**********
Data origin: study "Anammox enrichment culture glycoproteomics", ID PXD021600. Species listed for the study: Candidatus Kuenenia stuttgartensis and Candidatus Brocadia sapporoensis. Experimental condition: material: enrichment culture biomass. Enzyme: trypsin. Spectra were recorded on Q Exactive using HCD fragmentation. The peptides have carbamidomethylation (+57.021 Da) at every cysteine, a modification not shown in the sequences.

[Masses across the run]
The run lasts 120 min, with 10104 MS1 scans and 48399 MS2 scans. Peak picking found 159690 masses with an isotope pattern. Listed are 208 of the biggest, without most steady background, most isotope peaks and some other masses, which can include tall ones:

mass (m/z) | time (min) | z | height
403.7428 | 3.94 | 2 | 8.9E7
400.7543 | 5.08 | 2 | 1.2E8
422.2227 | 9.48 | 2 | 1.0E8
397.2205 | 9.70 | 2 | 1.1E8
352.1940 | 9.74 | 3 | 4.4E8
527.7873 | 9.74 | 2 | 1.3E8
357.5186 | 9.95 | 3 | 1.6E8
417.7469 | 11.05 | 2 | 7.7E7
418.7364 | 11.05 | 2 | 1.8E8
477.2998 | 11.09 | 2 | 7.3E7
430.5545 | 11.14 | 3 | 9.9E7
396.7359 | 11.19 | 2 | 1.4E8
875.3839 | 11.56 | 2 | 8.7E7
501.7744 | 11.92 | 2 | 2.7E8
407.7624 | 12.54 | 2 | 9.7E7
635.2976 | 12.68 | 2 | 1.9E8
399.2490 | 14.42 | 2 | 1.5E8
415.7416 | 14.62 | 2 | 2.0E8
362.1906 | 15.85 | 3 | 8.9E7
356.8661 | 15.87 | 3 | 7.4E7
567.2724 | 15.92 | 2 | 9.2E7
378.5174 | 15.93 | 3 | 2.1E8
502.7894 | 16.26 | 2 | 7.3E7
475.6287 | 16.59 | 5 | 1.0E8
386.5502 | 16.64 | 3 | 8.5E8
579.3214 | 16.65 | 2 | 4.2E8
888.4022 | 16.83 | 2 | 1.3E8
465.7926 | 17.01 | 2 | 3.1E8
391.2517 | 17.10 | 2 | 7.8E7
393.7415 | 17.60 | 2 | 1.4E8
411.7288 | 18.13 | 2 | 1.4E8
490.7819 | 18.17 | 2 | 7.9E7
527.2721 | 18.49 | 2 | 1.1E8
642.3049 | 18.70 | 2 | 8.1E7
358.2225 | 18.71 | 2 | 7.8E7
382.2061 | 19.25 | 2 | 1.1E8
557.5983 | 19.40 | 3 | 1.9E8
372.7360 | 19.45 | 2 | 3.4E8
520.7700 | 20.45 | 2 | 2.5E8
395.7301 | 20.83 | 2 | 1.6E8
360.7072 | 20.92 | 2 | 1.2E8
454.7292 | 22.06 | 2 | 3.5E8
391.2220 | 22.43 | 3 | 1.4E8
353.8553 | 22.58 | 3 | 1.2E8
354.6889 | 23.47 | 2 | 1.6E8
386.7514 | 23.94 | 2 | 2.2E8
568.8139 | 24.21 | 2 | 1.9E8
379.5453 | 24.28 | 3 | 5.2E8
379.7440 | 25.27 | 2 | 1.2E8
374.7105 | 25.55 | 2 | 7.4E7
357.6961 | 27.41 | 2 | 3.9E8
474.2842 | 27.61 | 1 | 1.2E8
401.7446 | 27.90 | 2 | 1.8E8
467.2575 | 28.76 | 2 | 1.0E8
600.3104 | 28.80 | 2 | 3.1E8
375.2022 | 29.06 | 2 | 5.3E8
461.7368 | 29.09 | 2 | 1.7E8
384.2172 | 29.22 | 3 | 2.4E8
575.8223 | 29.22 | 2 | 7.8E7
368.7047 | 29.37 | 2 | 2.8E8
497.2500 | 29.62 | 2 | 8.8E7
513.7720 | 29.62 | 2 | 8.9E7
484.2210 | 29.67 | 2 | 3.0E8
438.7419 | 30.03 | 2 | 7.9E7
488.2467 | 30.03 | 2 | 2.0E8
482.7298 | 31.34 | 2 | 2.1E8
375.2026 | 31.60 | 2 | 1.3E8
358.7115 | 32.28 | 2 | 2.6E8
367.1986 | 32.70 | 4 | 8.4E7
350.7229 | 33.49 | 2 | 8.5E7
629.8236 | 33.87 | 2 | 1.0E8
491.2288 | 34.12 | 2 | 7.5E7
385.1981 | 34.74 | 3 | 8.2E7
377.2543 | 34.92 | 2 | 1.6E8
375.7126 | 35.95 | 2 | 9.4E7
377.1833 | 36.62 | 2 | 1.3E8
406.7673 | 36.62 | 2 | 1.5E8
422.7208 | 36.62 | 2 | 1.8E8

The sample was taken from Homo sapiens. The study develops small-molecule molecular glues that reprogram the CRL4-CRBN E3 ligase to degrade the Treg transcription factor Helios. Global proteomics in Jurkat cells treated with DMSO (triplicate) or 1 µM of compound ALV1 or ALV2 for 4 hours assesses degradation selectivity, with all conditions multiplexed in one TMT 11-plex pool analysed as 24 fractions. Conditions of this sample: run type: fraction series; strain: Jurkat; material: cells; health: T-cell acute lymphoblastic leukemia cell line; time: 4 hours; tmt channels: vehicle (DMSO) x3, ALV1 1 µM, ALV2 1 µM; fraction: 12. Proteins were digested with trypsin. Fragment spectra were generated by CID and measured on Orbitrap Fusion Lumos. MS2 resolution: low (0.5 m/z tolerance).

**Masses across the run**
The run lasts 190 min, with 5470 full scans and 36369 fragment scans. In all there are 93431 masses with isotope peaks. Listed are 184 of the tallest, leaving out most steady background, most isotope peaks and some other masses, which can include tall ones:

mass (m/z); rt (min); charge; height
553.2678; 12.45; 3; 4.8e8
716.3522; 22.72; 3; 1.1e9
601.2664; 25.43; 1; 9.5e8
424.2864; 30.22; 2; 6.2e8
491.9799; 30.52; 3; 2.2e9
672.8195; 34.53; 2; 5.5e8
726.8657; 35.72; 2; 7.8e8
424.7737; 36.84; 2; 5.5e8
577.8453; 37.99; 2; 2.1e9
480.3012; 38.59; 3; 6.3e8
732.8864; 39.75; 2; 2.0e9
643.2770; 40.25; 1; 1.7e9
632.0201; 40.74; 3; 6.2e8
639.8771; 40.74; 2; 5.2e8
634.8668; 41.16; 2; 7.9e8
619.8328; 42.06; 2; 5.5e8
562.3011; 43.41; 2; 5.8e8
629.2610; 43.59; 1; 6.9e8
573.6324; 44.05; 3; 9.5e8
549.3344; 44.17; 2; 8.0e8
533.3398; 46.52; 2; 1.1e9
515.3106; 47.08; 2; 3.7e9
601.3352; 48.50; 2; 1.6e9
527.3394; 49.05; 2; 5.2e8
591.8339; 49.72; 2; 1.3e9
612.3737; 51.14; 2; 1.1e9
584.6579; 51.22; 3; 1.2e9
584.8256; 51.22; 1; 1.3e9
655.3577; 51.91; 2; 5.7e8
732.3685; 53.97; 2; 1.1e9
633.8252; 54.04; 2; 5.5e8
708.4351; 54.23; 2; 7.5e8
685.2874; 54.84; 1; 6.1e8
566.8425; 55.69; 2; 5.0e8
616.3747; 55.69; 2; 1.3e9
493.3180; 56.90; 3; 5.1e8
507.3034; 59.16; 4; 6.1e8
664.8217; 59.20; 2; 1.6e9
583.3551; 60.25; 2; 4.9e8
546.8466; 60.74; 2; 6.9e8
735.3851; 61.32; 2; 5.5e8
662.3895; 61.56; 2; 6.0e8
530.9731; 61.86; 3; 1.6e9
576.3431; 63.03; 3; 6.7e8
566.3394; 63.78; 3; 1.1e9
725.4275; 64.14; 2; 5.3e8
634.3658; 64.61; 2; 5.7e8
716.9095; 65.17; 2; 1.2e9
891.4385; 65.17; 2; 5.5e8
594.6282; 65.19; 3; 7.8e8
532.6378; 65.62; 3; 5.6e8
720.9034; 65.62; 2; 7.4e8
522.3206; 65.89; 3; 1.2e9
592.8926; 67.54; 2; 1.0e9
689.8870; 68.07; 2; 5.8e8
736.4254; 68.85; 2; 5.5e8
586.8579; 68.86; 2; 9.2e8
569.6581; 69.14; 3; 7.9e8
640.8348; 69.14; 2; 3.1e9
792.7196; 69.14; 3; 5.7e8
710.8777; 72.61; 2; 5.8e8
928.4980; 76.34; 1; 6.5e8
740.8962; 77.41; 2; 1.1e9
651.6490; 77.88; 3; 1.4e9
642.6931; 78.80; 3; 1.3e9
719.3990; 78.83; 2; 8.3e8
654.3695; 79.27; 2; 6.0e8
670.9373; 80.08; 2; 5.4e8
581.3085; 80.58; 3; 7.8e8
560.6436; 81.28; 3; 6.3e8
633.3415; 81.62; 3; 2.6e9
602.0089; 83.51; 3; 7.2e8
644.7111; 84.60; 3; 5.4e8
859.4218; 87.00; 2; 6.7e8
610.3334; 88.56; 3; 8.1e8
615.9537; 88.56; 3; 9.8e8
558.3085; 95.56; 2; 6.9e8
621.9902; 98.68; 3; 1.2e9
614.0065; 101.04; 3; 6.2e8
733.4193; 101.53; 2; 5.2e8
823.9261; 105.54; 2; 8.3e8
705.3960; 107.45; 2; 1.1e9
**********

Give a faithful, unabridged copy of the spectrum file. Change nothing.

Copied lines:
Data origin: study "Anammox enrichment culture glycoproteomics", ID PXD021600. Species listed for the study: Candidatus Kuenenia stuttgartensis and Candidatus Brocadia sapporoensis. Experimental condition: material: enrichment culture biomass. Enzyme: trypsin. Spectra were recorded on Q Exactive using HCD fragmentation. The peptides have carbamidomethylation (+57.021 Da) at every cysteine, a modification not shown in the sequences.

[Masses across the run]
The run lasts 120 min, with 10104 MS1 scans and 48399 MS2 scans. Peak picking found 159690 masses with an isotope pattern. Listed are 208 of the biggest, without most steady background, most isotope peaks and some other masses, which can include tall ones:

mass (m/z) | time (min) | z | height
403.7428 | 3.94 | 2 | 8.9E7
400.7543 | 5.08 | 2 | 1.2E8
422.2227 | 9.48 | 2 | 1.0E8
397.2205 | 9.70 | 2 | 1.1E8
352.1940 | 9.74 | 3 | 4.4E8
527.7873 | 9.74 | 2 | 1.3E8
357.5186 | 9.95 | 3 | 1.6E8
417.7469 | 11.05 | 2 | 7.7E7
418.7364 | 11.05 | 2 | 1.8E8
477.2998 | 11.09 | 2 | 7.3E7
430.5545 | 11.14 | 3 | 9.9E7
396.7359 | 11.19 | 2 | 1.4E8
875.3839 | 11.56 | 2 | 8.7E7
501.7744 | 11.92 | 2 | 2.7E8
407.7624 | 12.54 | 2 | 9.7E7
635.2976 | 12.68 | 2 | 1.9E8
399.2490 | 14.42 | 2 | 1.5E8
415.7416 | 14.62 | 2 | 2.0E8
362.1906 | 15.85 | 3 | 8.9E7
356.8661 | 15.87 | 3 | 7.4E7
567.2724 | 15.92 | 2 | 9.2E7
378.5174 | 15.93 | 3 | 2.1E8
502.7894 | 16.26 | 2 | 7.3E7
475.6287 | 16.59 | 5 | 1.0E8
386.5502 | 16.64 | 3 | 8.5E8
579.3214 | 16.65 | 2 | 4.2E8
888.4022 | 16.83 | 2 | 1.3E8
465.7926 | 17.01 | 2 | 3.1E8
391.2517 | 17.10 | 2 | 7.8E7
393.7415 | 17.60 | 2 | 1.4E8
411.7288 | 18.13 | 2 | 1.4E8
490.7819 | 18.17 | 2 | 7.9E7
527.2721 | 18.49 | 2 | 1.1E8
642.3049 | 18.70 | 2 | 8.1E7
358.2225 | 18.71 | 2 | 7.8E7
382.2061 | 19.25 | 2 | 1.1E8
557.5983 | 19.40 | 3 | 1.9E8
372.7360 | 19.45 | 2 | 3.4E8
520.7700 | 20.45 | 2 | 2.5E8
395.7301 | 20.83 | 2 | 1.6E8
360.7072 | 20.92 | 2 | 1.2E8
454.7292 | 22.06 | 2 | 3.5E8
391.2220 | 22.43 | 3 | 1.4E8
353.8553 | 22.58 | 3 | 1.2E8
354.6889 | 23.47 | 2 | 1.6E8
386.7514 | 23.94 | 2 | 2.2E8
568.8139 | 24.21 | 2 | 1.9E8
379.5453 | 24.28 | 3 | 5.2E8
379.7440 | 25.27 | 2 | 1.2E8
374.7105 | 25.55 | 2 | 7.4E7
357.6961 | 27.41 | 2 | 3.9E8
474.2842 | 27.61 | 1 | 1.2E8
401.7446 | 27.90 | 2 | 1.8E8
467.2575 | 28.76 | 2 | 1.0E8
600.3104 | 28.80 | 2 | 3.1E8
375.2022 | 29.06 | 2 | 5.3E8
461.7368 | 29.09 | 2 | 1.7E8
384.2172 | 29.22 | 3 | 2.4E8
575.8223 | 29.22 | 2 | 7.8E7
368.7047 | 29.37 | 2 | 2.8E8
497.2500 | 29.62 | 2 | 8.8E7
513.7720 | 29.62 | 2 | 8.9E7
484.2210 | 29.67 | 2 | 3.0E8
438.7419 | 30.03 | 2 | 7.9E7
488.2467 | 30.03 | 2 | 2.0E8
482.7298 | 31.34 | 2 | 2.1E8
375.2026 | 31.60 | 2 | 1.3E8
358.7115 | 32.28 | 2 | 2.6E8
367.1986 | 32.70 | 4 | 8.4E7
350.7229 | 33.49 | 2 | 8.5E7
629.8236 | 33.87 | 2 | 1.0E8
491.2288 | 34.12 | 2 | 7.5E7
385.1981 | 34.74 | 3 | 8.2E7
377.2543 | 34.92 | 2 | 1.6E8
375.7126 | 35.95 | 2 | 9.4E7
377.1833 | 36.62 | 2 | 1.3E8
406.7673 | 36.62 | 2 | 1.5E8
422.7208 | 36.62 | 2 | 1.8E8

The sample was taken from Homo sapiens. The study develops small-molecule molecular glues that reprogram the CRL4-CRBN E3 ligase to degrade the Treg transcription factor Helios. Global proteomics in Jurkat cells treated with DMSO (triplicate) or 1 µM of compound ALV1 or ALV2 for 4 hours assesses degradation selectivity, with all conditions multiplexed in one TMT 11-plex pool analysed as 24 fractions. Conditions of this sample: run type: fraction series; strain: Jurkat; material: cells; health: T-cell acute lymphoblastic leukemia cell line; time: 4 hours; tmt channels: vehicle (DMSO) x3, ALV1 1 µM, ALV2 1 µM; fraction: 12. Proteins were digested with trypsin. Fragment spectra were generated by CID and measured on Orbitrap Fusion Lumos. MS2 resolution: low (0.5 m/z tolerance).

**Masses across the run**
The run lasts 190 min, with 5470 full scans and 36369 fragment scans. In all there are 93431 masses with isotope peaks. Listed are 184 of the tallest, leaving out most steady background, most isotope peaks and some other masses, which can include tall ones:

mass (m/z); rt (min); charge; height
553.2678; 12.45; 3; 4.8e8
716.3522; 22.72; 3; 1.1e9
601.2664; 25.43; 1; 9.5e8
424.2864; 30.22; 2; 6.2e8
491.9799; 30.52; 3; 2.2e9
672.8195; 34.53; 2; 5.5e8
726.8657; 35.72; 2; 7.8e8
424.7737; 36.84; 2; 5.5e8
577.8453; 37.99; 2; 2.1e9
480.3012; 38.59; 3; 6.3e8
732.8864; 39.75; 2; 2.0e9
643.2770; 40.25; 1; 1.7e9
632.0201; 40.74; 3; 6.2e8
639.8771; 40.74; 2; 5.2e8
634.8668; 41.16; 2; 7.9e8
619.8328; 42.06; 2; 5.5e8
562.3011; 43.41; 2; 5.8e8
629.2610; 43.59; 1; 6.9e8
573.6324; 44.05; 3; 9.5e8
549.3344; 44.17; 2; 8.0e8
533.3398; 46.52; 2; 1.1e9
515.3106; 47.08; 2; 3.7e9
601.3352; 48.50; 2; 1.6e9
527.3394; 49.05; 2; 5.2e8
591.8339; 49.72; 2; 1.3e9
612.3737; 51.14; 2; 1.1e9
584.6579; 51.22; 3; 1.2e9
584.8256; 51.22; 1; 1.3e9
655.3577; 51.91; 2; 5.7e8
732.3685; 53.97; 2; 1.1e9
633.8252; 54.04; 2; 5.5e8
708.4351; 54.23; 2; 7.5e8
685.2874; 54.84; 1; 6.1e8
566.8425; 55.69; 2; 5.0e8
616.3747; 55.69; 2; 1.3e9
493.3180; 56.90; 3; 5.1e8
507.3034; 59.16; 4; 6.1e8
664.8217; 59.20; 2; 1.6e9
583.3551; 60.25; 2; 4.9e8
546.8466; 60.74; 2; 6.9e8
735.3851; 61.32; 2; 5.5e8
662.3895; 61.56; 2; 6.0e8
530.9731; 61.86; 3; 1.6e9
576.3431; 63.03; 3; 6.7e8
566.3394; 63.78; 3; 1.1e9
725.4275; 64.14; 2; 5.3e8
634.3658; 64.61; 2; 5.7e8
716.9095; 65.17; 2; 1.2e9
891.4385; 65.17; 2; 5.5e8
594.6282; 65.19; 3; 7.8e8
532.6378; 65.62; 3; 5.6e8
720.9034; 65.62; 2; 7.4e8
522.3206; 65.89; 3; 1.2e9
592.8926; 67.54; 2; 1.0e9
689.8870; 68.07; 2; 5.8e8
736.4254; 68.85; 2; 5.5e8
586.8579; 68.86; 2; 9.2e8
569.6581; 69.14; 3; 7.9e8
640.8348; 69.14; 2; 3.1e9
792.7196; 69.14; 3; 5.7e8
710.8777; 72.61; 2; 5.8e8
928.4980; 76.34; 1; 6.5e8
740.8962; 77.41; 2; 1.1e9
651.6490; 77.88; 3; 1.4e9
642.6931; 78.80; 3; 1.3e9
719.3990; 78.83; 2; 8.3e8
654.3695; 79.27; 2; 6.0e8
670.9373; 80.08; 2; 5.4e8
581.3085; 80.58; 3; 7.8e8
560.6436; 81.28; 3; 6.3e8
633.3415; 81.62; 3; 2.6e9
602.0089; 83.51; 3; 7.2e8
644.7111; 84.60; 3; 5.4e8
859.4218; 87.00; 2; 6.7e8
610.3334; 88.56; 3; 8.1e8
615.9537; 88.56; 3; 9.8e8
558.3085; 95.56; 2; 6.9e8
621.9902; 98.68; 3; 1.2e9
614.0065; 101.04; 3; 6.2e8
733.4193; 101.53; 2; 5.2e8
823.9261; 105.54; 2; 8.3e8
705.3960; 107.45; 2; 1.1e9